It’s more challenging to find insects this time of year, but this month at least, it made the victories feel that much more thrilling. This column spotlights a ground beetle in the Scaphinotus genus–a snail-eating beetle. 

I’ve found myself turning over rocks and logs lately, and beneath a downed branch under a white oak I was rewarded with this purple-shimmering, rather large and handsome beetle. A few of the things I’ve since learned about it made me wish I’d spent more time with it. 

You may have been struck by the “snail-eating” part of its name. Their diet has shaped not only their body parts, but also their life cycle and preferred habitat. Scaphinotus beetles have narrow heads and, if you look close at the complicated circus of mouthparts, you’ll see a toothed jaw that’s a bit golden and four palps with scoops on the end of them. According to one source (noted below), the scoops are equipped with sensors at the tips that detect snails. The narrow head helps it enter a snail shell, and the jaws … they do what jaws do. The same article says, “When a snail is captured, they shake it around like a puppy with a slipper.” Wouldn’t that be an awesome sight!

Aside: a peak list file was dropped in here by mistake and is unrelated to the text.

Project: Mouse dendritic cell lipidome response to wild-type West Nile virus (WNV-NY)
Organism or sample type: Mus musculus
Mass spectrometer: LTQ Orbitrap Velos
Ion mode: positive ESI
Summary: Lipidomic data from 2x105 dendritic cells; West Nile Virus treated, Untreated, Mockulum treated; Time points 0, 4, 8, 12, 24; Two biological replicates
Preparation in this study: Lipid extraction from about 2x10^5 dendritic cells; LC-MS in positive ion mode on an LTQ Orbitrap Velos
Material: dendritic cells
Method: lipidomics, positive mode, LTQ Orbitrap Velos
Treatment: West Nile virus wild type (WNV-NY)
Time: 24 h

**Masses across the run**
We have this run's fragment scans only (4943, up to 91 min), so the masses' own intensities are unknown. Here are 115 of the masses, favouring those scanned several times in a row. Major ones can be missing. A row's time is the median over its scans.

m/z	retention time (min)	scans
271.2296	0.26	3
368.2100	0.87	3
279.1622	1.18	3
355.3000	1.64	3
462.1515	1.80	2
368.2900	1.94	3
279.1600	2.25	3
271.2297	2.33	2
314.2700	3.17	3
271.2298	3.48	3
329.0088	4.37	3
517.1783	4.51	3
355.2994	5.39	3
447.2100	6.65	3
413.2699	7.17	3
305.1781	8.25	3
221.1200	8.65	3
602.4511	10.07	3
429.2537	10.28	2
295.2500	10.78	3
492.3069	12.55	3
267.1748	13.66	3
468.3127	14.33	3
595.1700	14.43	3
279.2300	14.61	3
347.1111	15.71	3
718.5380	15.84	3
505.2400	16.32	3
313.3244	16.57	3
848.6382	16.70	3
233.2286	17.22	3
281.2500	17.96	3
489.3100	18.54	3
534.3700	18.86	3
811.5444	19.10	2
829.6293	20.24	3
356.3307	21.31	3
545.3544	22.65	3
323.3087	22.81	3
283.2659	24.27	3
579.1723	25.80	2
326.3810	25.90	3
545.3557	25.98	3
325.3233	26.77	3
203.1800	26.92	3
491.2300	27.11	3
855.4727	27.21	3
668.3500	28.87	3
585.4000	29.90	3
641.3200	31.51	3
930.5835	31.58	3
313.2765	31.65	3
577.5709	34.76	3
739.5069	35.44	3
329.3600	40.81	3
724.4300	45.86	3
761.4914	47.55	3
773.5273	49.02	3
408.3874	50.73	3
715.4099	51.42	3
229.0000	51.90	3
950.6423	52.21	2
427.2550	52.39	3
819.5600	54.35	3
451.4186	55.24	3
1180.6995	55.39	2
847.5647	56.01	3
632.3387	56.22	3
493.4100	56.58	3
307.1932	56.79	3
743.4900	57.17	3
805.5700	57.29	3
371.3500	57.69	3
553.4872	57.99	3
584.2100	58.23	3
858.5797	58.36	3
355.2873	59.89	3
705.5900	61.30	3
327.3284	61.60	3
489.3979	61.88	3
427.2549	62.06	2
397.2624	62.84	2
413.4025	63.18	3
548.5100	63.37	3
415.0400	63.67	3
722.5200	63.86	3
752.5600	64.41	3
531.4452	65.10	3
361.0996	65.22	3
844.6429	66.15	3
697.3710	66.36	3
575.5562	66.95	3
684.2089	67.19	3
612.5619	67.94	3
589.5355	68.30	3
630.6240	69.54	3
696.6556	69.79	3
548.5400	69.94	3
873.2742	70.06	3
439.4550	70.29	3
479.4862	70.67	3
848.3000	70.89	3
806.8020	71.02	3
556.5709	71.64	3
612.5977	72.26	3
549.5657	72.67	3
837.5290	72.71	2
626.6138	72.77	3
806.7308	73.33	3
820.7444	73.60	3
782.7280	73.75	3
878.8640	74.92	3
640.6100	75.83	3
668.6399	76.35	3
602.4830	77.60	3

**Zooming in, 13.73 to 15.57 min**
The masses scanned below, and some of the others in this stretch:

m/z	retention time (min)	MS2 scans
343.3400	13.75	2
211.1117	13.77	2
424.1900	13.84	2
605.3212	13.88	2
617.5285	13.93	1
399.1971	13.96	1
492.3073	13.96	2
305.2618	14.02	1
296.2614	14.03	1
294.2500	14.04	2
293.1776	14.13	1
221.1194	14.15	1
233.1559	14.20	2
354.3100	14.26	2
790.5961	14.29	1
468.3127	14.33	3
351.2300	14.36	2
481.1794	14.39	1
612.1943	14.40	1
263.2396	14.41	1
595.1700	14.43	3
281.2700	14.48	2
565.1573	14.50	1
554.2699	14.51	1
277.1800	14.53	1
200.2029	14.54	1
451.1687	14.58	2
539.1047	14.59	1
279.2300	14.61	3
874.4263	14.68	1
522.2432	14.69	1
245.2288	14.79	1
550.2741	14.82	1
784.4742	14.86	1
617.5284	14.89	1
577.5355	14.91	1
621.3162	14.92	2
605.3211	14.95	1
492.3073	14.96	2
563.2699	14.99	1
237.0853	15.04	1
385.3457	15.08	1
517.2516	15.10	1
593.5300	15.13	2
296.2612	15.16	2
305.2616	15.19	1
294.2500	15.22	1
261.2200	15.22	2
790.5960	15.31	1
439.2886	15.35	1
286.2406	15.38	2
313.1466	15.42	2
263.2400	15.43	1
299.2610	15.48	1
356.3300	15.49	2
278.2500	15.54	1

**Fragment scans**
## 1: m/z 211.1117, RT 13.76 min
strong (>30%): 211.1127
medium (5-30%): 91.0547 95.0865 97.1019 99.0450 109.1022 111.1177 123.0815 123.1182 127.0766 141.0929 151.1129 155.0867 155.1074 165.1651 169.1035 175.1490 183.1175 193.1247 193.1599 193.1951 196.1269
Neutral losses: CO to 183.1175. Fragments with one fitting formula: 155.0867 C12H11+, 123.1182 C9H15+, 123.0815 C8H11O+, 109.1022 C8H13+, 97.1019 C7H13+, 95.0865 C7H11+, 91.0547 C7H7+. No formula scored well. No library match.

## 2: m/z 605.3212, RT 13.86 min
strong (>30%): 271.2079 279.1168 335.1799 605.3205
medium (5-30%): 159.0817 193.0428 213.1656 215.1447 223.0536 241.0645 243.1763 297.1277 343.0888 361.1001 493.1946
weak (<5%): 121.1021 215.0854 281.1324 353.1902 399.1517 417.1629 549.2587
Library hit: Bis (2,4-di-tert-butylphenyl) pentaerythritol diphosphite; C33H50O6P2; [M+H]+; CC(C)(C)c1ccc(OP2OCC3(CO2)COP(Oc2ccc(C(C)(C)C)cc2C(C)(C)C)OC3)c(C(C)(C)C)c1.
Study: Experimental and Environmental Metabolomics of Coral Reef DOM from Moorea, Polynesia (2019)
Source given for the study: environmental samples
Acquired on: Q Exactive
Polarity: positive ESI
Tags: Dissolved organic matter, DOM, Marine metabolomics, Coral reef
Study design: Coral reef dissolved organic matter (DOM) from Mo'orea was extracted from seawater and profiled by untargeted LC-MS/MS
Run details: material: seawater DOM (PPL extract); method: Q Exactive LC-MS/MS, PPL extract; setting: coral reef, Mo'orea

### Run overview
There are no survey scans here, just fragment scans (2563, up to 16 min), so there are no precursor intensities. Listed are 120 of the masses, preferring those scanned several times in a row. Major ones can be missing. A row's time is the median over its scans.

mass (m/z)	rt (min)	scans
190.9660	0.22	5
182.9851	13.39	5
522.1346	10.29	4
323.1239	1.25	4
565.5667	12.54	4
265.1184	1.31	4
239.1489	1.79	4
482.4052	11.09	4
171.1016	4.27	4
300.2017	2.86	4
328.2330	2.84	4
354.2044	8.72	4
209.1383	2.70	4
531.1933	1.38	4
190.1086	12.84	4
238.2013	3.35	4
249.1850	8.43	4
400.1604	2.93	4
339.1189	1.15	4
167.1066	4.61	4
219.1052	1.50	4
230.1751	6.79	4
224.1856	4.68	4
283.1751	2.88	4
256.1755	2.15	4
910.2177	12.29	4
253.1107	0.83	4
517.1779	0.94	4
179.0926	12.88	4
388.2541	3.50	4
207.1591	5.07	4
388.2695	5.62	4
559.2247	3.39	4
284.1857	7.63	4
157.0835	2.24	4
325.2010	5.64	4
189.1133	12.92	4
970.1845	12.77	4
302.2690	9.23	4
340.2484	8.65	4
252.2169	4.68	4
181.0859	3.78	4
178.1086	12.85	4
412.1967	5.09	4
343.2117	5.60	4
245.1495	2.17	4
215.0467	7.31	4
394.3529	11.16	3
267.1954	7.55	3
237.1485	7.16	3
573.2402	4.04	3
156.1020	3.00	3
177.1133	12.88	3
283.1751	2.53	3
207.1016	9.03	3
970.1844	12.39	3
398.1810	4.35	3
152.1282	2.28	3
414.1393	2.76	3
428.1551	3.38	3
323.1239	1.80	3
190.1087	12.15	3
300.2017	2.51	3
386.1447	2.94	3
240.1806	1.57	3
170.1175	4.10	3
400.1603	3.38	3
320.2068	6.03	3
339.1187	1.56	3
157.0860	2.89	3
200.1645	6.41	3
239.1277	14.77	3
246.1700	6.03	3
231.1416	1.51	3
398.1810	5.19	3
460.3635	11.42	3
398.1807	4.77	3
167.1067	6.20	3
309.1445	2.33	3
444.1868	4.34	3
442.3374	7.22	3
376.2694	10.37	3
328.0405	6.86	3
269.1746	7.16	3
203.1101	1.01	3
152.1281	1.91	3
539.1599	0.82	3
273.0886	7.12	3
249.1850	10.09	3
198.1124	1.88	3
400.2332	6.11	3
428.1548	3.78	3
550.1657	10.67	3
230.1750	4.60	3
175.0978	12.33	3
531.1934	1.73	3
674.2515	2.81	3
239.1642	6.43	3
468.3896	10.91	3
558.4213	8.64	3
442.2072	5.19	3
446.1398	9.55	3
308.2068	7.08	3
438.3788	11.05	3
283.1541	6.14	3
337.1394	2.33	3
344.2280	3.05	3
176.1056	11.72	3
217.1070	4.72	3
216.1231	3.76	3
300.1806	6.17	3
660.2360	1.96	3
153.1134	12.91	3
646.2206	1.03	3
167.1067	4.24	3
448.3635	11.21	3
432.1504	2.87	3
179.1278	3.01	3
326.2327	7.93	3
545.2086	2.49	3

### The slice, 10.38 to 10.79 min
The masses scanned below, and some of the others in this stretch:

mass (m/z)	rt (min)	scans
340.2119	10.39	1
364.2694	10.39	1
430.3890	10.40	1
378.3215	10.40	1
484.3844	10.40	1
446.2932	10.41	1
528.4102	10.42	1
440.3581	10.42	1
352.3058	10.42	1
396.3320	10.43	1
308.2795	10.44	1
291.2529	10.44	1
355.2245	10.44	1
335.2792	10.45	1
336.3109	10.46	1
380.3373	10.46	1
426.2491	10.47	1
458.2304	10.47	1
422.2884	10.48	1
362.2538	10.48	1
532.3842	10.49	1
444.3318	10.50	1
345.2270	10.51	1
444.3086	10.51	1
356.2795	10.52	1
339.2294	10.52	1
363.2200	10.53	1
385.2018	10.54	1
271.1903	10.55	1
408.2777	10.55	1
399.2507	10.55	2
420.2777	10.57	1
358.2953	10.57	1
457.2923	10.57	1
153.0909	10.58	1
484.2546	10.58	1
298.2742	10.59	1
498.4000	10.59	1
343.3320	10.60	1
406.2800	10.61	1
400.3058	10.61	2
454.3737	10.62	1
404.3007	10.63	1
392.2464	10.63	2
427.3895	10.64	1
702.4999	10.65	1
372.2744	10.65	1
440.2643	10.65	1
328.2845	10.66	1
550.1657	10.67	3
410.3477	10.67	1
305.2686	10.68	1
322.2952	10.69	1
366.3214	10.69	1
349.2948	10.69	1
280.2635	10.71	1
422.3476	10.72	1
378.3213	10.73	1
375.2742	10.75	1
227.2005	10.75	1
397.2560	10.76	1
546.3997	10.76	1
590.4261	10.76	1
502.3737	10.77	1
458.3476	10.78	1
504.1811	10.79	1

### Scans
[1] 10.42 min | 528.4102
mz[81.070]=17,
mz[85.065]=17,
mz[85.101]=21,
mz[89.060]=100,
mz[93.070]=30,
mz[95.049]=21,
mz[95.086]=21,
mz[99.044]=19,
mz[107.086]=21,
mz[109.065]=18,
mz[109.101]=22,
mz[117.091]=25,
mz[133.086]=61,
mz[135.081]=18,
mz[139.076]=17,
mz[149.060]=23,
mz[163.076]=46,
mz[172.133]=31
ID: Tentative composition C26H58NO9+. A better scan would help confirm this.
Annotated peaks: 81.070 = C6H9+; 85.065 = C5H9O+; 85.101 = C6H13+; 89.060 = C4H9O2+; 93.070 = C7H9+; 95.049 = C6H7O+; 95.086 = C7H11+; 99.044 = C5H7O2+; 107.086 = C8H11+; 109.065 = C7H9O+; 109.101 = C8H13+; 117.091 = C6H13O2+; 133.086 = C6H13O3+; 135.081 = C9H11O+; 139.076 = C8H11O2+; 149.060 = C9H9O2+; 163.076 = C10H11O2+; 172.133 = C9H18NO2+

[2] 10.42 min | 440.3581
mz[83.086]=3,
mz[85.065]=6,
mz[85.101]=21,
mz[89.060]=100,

Snail-eating beetles are mostly nocturnal and live in moist places. Like many ground beetles, they don’t fly because of reduced wings and fused wing covers. To compensate, they have long legs and can cover ground quickly. Scaphinotus beetles may take a long siesta, or go into diapause, in dry summer months when they’re less likely to find their preferred food. From the records on BugGuide, I’m guessing there are fewer adults alive from December to March, but one source I found says both larvae and adults can survive the winter. 

There’s one more evocative detail about these beetles: I read in a few places that all species in this genus emit a sickly sweet odor, one saying it smells like raspberry jam. Researchers say this is a defensive scent, so I guess their predators aren’t fans of PB and J. 

Stay curious!

Karen Richards


Great description of hunting behavior from the Carnegie Museum of Pittsburgh: Accessed 12/18/20.

Well-done article with some solid basic information: Accessed 12/18/20.